Ahhh, the thought of drinking a cold brew on a warm summer afternoon is making my mouth water. The cool, smooth, sweet, caffeinated liquid moving up from the mason jar, through the straw, and touching my taste buds sets off an orgy of enjoyment.
Ahh, warm weather and the sweaty sweats. For me, those go hand in hand. I'm one of those *lucky* creatures that glistens like a Vaseline sculpture within moments of temperatures hitting anywhere north of 25 degrees Celsius (that's 77 degrees Fahrenheit for those who use freedom units). It isn't pretty, nor is it comfortable. As a teenager, I assumed I'd be doomed to hate summer forever, unable to pivot more than 10 degrees this way or that without having to unstick my clothes like I was picking a whole-body wedgie. Pretty soon, though, I figured out how to make those heatwaves tolerable. It came in the form of a convenience store slurpee/icee. The icy freshness always made me feel like a new boy!
But yes, over time, I realized this was what a boy drank. And now that I'm firmly in my 30s, I must icee like a man! And what's more manly than being a coffee drinker?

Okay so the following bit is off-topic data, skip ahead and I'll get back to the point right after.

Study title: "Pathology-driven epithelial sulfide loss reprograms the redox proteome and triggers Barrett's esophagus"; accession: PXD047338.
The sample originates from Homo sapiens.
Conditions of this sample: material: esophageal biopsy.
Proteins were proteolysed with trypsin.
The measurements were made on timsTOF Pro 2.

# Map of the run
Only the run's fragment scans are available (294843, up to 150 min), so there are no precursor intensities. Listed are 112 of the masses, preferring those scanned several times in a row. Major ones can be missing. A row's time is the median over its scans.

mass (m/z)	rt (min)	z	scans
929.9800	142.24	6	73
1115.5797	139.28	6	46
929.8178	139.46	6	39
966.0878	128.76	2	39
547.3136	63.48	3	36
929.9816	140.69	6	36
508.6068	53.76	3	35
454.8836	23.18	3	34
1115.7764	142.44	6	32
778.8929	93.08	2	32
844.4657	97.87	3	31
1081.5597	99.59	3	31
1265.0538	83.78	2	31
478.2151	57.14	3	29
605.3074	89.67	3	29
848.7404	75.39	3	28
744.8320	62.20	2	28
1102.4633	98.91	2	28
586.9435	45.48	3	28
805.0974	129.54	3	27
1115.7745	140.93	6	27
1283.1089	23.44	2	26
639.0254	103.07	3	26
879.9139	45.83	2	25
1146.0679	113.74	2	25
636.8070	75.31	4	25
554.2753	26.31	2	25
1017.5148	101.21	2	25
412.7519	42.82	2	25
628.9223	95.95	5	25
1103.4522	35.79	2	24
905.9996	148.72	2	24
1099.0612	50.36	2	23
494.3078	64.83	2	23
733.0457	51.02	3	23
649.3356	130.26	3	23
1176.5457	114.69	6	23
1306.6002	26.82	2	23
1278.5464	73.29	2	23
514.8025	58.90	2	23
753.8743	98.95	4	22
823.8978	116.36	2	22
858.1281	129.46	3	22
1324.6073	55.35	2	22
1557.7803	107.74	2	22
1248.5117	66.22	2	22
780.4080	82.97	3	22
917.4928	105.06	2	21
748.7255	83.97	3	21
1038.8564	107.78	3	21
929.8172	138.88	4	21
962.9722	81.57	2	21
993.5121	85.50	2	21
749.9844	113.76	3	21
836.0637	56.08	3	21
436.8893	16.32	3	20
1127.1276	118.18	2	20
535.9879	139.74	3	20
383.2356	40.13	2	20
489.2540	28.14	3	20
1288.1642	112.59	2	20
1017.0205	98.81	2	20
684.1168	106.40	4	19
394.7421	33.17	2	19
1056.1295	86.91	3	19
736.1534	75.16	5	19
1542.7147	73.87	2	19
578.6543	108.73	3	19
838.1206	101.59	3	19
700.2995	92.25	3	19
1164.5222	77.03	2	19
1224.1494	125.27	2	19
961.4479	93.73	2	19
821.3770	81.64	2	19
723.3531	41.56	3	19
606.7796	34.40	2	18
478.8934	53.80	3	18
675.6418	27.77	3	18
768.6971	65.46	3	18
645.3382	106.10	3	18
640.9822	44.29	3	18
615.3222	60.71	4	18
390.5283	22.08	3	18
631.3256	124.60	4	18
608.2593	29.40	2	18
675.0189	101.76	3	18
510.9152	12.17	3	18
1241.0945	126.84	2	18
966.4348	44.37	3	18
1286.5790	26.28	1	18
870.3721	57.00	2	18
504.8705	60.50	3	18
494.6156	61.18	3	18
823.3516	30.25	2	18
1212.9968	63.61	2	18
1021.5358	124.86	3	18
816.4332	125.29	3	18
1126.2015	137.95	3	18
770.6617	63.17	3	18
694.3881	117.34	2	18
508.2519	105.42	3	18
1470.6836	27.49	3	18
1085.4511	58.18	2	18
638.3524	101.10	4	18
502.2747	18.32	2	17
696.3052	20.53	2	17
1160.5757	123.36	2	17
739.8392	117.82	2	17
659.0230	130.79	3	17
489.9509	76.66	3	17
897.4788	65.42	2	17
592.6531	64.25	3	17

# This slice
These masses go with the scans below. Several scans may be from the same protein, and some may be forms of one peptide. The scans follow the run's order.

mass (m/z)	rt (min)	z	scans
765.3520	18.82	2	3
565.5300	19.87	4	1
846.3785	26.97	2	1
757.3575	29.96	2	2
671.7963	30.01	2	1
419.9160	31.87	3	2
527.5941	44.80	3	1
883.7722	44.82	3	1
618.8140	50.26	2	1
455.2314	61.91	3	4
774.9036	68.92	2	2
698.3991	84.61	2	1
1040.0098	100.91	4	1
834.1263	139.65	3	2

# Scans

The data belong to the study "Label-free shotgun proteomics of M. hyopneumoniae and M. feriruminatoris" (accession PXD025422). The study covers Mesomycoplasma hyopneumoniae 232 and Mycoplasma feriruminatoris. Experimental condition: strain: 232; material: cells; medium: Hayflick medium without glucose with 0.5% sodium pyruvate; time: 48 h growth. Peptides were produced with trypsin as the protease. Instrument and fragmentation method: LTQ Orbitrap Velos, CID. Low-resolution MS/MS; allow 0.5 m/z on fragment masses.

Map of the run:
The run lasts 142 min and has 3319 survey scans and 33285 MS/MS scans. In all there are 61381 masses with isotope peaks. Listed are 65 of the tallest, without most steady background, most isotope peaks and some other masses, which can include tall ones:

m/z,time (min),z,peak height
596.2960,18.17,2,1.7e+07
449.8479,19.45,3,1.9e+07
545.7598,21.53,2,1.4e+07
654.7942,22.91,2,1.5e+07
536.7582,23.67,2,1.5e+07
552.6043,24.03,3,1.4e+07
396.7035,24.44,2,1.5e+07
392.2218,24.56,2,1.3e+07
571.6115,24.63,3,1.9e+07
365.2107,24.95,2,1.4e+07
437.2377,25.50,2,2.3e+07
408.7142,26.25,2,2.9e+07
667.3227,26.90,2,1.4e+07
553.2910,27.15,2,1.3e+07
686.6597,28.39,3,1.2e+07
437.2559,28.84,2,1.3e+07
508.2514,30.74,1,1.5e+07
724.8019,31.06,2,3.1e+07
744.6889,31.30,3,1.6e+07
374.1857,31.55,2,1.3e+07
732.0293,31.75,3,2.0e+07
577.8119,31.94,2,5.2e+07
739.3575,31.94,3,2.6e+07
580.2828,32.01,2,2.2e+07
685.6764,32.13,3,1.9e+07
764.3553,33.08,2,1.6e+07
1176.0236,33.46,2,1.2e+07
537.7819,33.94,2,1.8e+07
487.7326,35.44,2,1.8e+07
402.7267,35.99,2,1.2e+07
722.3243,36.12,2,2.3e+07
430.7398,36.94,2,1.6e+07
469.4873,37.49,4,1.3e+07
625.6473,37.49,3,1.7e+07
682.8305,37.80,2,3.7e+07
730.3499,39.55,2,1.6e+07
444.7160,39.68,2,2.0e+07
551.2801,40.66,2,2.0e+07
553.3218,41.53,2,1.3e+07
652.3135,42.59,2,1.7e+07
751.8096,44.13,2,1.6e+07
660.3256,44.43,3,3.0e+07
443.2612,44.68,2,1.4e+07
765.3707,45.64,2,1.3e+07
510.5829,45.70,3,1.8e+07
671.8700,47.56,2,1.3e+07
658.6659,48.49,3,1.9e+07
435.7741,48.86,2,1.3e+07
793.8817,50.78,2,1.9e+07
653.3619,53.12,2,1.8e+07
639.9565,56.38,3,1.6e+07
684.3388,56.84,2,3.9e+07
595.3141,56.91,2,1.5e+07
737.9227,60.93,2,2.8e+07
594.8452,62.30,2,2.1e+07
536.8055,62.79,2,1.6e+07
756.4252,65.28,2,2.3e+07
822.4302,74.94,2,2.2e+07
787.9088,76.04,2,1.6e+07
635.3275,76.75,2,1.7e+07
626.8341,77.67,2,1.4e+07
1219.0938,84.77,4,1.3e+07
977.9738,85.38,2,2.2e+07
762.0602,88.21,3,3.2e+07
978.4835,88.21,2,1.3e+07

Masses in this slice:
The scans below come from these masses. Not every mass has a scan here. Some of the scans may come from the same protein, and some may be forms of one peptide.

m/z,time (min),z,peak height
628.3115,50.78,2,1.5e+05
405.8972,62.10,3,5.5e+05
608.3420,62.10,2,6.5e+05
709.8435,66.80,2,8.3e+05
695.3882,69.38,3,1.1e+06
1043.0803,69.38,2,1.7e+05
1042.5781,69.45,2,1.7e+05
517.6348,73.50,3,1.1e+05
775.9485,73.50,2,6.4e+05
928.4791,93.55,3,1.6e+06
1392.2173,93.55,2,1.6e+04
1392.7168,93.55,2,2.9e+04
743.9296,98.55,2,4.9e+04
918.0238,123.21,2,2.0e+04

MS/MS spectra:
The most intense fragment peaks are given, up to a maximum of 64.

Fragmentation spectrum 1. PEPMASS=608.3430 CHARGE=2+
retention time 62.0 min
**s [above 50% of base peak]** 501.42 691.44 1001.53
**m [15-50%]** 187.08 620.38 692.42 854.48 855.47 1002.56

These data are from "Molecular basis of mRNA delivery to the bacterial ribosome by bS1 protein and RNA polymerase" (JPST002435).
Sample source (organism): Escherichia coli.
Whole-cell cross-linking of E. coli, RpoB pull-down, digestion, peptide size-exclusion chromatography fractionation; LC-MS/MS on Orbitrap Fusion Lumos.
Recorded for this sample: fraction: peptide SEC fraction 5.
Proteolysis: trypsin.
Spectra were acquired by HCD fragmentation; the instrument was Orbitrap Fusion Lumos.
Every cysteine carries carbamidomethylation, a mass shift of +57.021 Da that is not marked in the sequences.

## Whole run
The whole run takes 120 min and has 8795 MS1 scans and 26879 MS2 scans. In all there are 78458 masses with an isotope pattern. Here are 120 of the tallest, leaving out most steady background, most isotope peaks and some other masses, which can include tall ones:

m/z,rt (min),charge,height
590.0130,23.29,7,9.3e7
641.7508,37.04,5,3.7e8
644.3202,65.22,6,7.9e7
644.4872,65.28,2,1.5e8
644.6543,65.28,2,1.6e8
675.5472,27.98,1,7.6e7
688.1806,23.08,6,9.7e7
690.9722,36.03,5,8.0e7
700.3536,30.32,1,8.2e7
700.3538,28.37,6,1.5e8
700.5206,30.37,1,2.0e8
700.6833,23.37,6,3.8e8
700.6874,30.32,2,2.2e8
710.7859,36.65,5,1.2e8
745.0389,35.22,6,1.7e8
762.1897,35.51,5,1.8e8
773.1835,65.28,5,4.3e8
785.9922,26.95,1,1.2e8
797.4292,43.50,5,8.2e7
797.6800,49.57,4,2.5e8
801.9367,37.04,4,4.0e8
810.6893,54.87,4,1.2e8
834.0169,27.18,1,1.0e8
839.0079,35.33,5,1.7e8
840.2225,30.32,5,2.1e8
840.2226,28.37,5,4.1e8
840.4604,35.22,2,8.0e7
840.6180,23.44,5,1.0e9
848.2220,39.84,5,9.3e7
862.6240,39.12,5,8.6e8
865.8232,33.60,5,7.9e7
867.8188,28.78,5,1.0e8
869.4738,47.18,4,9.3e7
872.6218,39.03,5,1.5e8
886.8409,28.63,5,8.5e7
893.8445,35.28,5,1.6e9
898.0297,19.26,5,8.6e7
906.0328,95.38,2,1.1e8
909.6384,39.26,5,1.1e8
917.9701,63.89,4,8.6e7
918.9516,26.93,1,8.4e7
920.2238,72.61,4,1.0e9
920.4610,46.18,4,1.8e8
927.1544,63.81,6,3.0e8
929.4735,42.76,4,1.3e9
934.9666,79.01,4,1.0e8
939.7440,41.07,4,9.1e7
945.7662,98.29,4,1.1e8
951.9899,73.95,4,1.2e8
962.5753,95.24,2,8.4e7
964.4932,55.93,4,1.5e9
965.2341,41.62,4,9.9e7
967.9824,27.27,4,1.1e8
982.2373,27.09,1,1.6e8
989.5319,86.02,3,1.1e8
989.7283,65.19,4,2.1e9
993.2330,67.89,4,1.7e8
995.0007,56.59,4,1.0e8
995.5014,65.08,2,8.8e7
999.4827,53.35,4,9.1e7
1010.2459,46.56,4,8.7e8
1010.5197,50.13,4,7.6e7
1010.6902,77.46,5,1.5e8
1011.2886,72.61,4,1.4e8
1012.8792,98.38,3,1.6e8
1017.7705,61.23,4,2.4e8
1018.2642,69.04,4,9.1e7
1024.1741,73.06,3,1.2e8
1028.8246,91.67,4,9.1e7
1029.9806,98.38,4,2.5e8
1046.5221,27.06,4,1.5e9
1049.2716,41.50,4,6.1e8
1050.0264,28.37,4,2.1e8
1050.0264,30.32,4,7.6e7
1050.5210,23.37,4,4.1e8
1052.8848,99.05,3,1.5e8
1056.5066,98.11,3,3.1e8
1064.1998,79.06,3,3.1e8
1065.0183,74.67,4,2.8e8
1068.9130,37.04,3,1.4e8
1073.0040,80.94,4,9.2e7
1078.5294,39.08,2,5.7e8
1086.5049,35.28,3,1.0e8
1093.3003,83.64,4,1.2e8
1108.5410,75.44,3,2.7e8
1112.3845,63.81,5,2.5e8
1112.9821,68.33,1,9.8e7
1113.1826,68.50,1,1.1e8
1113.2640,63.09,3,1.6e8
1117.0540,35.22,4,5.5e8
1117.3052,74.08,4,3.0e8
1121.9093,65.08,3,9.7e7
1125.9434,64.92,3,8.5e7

I shake my head now, remembering toughing it out in the mornings with an hour of complete stillness while I cooled down from the first cup of the day. I liked to call this giant waste of time, "meditation". Imagine my delight when iced cold coffee entered the scene when I was about 22 years old *Sounds of Angels singing*. And then, when I realized I could be manlier still while finally drinking a weather-appropriate temperature beverage in the form of a strong, cold brewed coffee...Well, that, my friends, was a GAME CHANGER.
Now, I might be dramatizing just a little because for me, this is a bit of a sore subject, but the takeaway is the same. Excessive sweating: Bad; Delicious cold brew coffee: Good!